Mr Gardiner named no names but asked if some Tories were talking to Labour he told the BBC ‘yes of course they are’ but that any move would depend on whether they were really prepared to go through with it.

‘We know that the Whips’ operation on the Conservative side can be very powerful and very effective,’ he said.

‘So we really do have to be clear (about) those Conservative MPs who say they will act in the nation’s best interest – even to the extent of voting down their own Conservative Government – because they like we are so concerned about the impact of no deal on the future of our country.’ 

Theresa May looked tearful as she was applauded from the chamber after making her swansong before handing over to Boris Johnson

Hammond, Stewart and Gauke QUIT: Remainer exodus begins as ministers jump before they are pushed by Boris Johnson and replaced with hardline Brexiteers  

Philip Hammond led an exodus of Remainer Cabinet ministers in quitting the Government this afternoon before Boris Johnson takes over as prime minister and steers the UK towards a possible No Deal Brexit.

The Chancellor honoured a weekend pledge to walk out rather than be part of an administration committed to a No Deal Brexit. 

He was followed by Justice Secretary David Gauke and Aid Secretary Rory Stewart, who had both long signposted their intention to resign before being fired by Mr Johnson.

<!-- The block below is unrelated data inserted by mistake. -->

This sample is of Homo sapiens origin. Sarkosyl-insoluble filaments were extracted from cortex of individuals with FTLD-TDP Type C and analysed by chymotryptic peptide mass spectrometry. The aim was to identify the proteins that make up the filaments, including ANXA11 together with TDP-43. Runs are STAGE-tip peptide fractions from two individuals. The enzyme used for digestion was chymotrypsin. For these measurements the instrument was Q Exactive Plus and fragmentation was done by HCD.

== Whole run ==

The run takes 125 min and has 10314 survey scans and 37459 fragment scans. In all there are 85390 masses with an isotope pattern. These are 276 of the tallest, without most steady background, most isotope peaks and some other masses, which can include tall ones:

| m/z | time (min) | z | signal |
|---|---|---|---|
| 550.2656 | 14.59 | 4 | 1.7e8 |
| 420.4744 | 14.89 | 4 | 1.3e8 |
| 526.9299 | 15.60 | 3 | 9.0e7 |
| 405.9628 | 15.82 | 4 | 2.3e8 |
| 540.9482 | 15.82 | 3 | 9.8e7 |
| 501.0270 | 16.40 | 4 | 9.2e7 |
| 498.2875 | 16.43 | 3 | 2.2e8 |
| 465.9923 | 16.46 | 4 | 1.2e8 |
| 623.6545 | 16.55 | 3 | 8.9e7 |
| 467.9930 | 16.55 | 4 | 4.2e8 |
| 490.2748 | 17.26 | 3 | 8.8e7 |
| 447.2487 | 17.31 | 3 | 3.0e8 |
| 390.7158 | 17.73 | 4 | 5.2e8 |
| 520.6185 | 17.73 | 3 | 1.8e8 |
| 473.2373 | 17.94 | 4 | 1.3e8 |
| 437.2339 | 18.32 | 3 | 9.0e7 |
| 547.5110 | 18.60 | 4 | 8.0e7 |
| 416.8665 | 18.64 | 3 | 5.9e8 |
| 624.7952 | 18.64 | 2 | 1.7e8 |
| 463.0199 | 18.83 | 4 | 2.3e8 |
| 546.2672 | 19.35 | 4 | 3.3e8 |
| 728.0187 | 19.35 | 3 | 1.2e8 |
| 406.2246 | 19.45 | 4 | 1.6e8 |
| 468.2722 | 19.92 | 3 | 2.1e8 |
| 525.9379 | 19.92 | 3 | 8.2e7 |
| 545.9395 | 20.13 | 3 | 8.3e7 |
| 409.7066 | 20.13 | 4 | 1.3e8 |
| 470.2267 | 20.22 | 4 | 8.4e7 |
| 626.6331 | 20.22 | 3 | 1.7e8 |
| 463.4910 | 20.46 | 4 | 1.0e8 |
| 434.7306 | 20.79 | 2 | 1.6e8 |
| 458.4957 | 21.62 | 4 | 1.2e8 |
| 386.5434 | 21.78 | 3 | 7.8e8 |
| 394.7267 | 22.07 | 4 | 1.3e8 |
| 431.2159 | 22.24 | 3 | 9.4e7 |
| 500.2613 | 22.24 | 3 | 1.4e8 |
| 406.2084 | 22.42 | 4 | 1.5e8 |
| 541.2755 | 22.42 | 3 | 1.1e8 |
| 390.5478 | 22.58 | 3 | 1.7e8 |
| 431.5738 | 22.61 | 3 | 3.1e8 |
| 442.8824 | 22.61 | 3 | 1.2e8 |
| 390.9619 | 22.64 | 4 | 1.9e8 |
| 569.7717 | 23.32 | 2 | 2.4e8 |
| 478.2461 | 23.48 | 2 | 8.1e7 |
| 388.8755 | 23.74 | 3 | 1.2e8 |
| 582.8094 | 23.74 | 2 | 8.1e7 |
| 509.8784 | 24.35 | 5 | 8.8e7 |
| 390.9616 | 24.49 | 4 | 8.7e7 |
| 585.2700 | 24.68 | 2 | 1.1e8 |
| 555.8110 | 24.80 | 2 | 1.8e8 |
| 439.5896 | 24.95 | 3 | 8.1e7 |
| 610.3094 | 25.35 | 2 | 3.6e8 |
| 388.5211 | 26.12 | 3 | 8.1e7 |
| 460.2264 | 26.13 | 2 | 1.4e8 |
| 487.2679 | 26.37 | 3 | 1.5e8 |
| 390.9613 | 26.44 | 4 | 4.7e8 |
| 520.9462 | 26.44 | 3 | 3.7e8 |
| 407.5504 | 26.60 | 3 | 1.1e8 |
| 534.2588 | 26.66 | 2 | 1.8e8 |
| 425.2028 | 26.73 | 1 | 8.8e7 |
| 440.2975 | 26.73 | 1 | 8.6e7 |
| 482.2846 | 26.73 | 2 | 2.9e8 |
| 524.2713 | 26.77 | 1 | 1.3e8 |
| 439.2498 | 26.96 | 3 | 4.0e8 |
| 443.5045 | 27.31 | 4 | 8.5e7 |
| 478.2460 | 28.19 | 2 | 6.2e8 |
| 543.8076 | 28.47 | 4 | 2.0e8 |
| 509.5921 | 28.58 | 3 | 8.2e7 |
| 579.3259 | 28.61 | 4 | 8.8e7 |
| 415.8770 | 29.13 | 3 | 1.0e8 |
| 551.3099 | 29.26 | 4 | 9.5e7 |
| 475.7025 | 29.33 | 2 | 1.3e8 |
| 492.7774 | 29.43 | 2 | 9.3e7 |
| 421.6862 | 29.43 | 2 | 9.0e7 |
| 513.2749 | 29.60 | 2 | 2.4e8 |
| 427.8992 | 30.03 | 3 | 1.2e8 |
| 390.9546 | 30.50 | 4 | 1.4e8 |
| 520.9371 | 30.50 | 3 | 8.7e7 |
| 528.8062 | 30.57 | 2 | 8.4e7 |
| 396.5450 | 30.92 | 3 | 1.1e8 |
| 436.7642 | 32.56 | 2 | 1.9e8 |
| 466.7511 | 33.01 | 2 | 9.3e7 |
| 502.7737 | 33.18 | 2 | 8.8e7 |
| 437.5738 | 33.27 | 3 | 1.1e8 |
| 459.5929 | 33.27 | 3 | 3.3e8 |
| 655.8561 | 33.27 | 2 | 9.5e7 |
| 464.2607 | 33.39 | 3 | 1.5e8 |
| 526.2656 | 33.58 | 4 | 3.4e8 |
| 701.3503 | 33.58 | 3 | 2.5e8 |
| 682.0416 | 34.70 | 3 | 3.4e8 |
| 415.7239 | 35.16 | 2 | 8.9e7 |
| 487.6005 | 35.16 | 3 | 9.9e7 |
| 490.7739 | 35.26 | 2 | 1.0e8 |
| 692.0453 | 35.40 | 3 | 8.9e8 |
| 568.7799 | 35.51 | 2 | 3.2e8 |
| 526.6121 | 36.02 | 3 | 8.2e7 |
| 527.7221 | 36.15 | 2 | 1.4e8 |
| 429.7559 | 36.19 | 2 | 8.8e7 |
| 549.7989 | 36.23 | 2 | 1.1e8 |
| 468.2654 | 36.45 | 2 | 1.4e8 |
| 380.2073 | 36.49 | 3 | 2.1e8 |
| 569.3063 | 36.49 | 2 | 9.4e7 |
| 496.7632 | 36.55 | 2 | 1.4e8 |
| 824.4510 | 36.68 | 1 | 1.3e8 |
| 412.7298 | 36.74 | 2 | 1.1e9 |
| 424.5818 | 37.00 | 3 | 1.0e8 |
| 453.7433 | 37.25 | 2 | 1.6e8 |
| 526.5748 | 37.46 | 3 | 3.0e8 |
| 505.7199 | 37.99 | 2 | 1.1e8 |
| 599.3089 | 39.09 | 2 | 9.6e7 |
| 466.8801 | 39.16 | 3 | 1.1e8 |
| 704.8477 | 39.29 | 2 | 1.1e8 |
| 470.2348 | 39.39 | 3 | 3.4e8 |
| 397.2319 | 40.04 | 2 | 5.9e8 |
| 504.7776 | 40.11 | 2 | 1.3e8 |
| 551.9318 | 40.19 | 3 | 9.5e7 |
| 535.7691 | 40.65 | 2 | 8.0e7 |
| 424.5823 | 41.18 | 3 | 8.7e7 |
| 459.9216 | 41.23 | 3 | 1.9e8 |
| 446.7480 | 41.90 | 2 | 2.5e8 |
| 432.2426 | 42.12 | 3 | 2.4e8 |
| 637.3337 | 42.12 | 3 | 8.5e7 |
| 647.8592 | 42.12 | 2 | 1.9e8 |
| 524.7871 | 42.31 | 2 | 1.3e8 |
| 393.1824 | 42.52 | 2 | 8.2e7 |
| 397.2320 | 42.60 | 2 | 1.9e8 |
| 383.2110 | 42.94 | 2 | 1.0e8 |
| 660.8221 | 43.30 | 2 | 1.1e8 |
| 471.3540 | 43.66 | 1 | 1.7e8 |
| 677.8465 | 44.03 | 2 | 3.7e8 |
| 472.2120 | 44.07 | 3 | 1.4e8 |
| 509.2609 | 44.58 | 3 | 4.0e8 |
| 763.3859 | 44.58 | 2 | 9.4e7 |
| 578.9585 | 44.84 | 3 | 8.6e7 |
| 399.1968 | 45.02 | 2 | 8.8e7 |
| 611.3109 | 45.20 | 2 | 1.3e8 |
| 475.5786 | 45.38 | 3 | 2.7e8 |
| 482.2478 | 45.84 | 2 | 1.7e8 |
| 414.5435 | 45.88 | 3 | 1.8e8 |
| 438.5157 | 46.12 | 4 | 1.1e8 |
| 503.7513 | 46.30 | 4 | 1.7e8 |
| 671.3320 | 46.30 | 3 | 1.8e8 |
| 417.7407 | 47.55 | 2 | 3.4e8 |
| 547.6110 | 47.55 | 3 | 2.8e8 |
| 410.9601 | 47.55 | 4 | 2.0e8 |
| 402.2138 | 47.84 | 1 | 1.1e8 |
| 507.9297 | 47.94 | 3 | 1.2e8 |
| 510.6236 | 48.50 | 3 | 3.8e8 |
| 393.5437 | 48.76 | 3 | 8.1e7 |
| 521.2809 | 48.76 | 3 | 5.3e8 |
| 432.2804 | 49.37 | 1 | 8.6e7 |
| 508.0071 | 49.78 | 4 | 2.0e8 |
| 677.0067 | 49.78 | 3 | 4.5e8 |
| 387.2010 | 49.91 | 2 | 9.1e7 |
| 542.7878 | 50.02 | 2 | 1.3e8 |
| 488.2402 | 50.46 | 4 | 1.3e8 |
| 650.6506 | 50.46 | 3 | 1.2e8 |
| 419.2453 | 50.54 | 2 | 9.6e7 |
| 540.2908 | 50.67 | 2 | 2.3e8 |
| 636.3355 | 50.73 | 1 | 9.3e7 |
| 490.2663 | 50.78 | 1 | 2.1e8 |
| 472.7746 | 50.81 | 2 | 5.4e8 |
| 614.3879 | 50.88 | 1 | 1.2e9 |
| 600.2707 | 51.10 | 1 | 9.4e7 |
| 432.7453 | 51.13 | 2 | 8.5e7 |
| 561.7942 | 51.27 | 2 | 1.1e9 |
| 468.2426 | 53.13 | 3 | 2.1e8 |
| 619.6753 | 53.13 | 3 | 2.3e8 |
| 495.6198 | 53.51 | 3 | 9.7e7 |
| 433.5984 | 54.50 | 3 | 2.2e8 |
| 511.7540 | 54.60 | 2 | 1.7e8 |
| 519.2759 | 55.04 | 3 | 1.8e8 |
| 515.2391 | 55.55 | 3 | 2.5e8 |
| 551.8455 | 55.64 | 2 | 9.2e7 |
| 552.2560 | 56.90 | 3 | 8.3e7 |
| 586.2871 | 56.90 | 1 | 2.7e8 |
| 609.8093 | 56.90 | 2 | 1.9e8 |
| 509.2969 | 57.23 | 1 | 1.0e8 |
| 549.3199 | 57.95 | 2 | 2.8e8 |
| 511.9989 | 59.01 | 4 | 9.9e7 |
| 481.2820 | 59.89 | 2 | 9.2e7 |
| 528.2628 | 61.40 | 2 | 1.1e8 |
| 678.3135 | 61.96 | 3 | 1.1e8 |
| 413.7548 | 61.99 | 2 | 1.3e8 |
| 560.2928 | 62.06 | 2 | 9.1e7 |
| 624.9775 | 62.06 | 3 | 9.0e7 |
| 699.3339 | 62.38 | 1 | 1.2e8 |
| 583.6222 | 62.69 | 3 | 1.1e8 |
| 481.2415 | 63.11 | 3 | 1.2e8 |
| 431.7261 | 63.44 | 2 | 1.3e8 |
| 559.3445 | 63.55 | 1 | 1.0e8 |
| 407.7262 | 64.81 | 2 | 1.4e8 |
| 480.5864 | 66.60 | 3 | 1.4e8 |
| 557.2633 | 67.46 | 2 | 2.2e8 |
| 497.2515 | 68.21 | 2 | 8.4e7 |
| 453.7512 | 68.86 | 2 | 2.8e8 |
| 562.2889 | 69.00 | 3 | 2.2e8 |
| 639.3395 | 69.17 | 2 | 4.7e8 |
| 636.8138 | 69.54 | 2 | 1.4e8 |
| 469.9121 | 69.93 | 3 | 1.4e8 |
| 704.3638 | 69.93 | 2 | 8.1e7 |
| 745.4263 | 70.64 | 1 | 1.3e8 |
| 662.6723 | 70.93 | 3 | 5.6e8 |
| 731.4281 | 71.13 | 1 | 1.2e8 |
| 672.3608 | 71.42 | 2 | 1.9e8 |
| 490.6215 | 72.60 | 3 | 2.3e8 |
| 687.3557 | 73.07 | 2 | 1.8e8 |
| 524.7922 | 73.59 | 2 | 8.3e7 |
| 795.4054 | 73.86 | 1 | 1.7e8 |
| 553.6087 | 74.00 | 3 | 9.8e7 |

In his letter, published on Twitter, Mr Hammond said Mrs May’s successor must ‘be free to choose a Chancellor who is fully aligned with his policy position.’

In his letter, published on Twitter Mr Hammond (leaving Number 11 to attend PMQs today) said Mrs May's successor must 'be free to choose a Chancellor who is fully aligned with his policy position'

In his letter, published on Twitter Mr Hammond (leaving Number 11 to attend PMQs today) said Mrs May’s successor must ‘be free to choose a Chancellor who is fully aligned with his policy position’

He said: ‘We bequeath to our successors genuine choices, once a Brexit deal is done: The ability to choose, within fiscal rules, between increased public spending, reduced taxes, higher investment or progress towards faster debt reduction – or some combination of all four.

‘After a decade when the aftermath of the 2008-09 recession meant we had no choices, this is a luxury which our successors should use wisely.’

Others expected to quit include de-facto prime minister David Lidington. They follow three ministers who had already quit.

They are all expected to join a Remainer resistance to any attempt by Mr Johnson to take Britain out of Europe without a Brexit deal on October 31.

The move is being taken to pre-empt being sacked as he installs hardcore Brexiteers in their jobs.

 

Read more at DailyMail.co.uk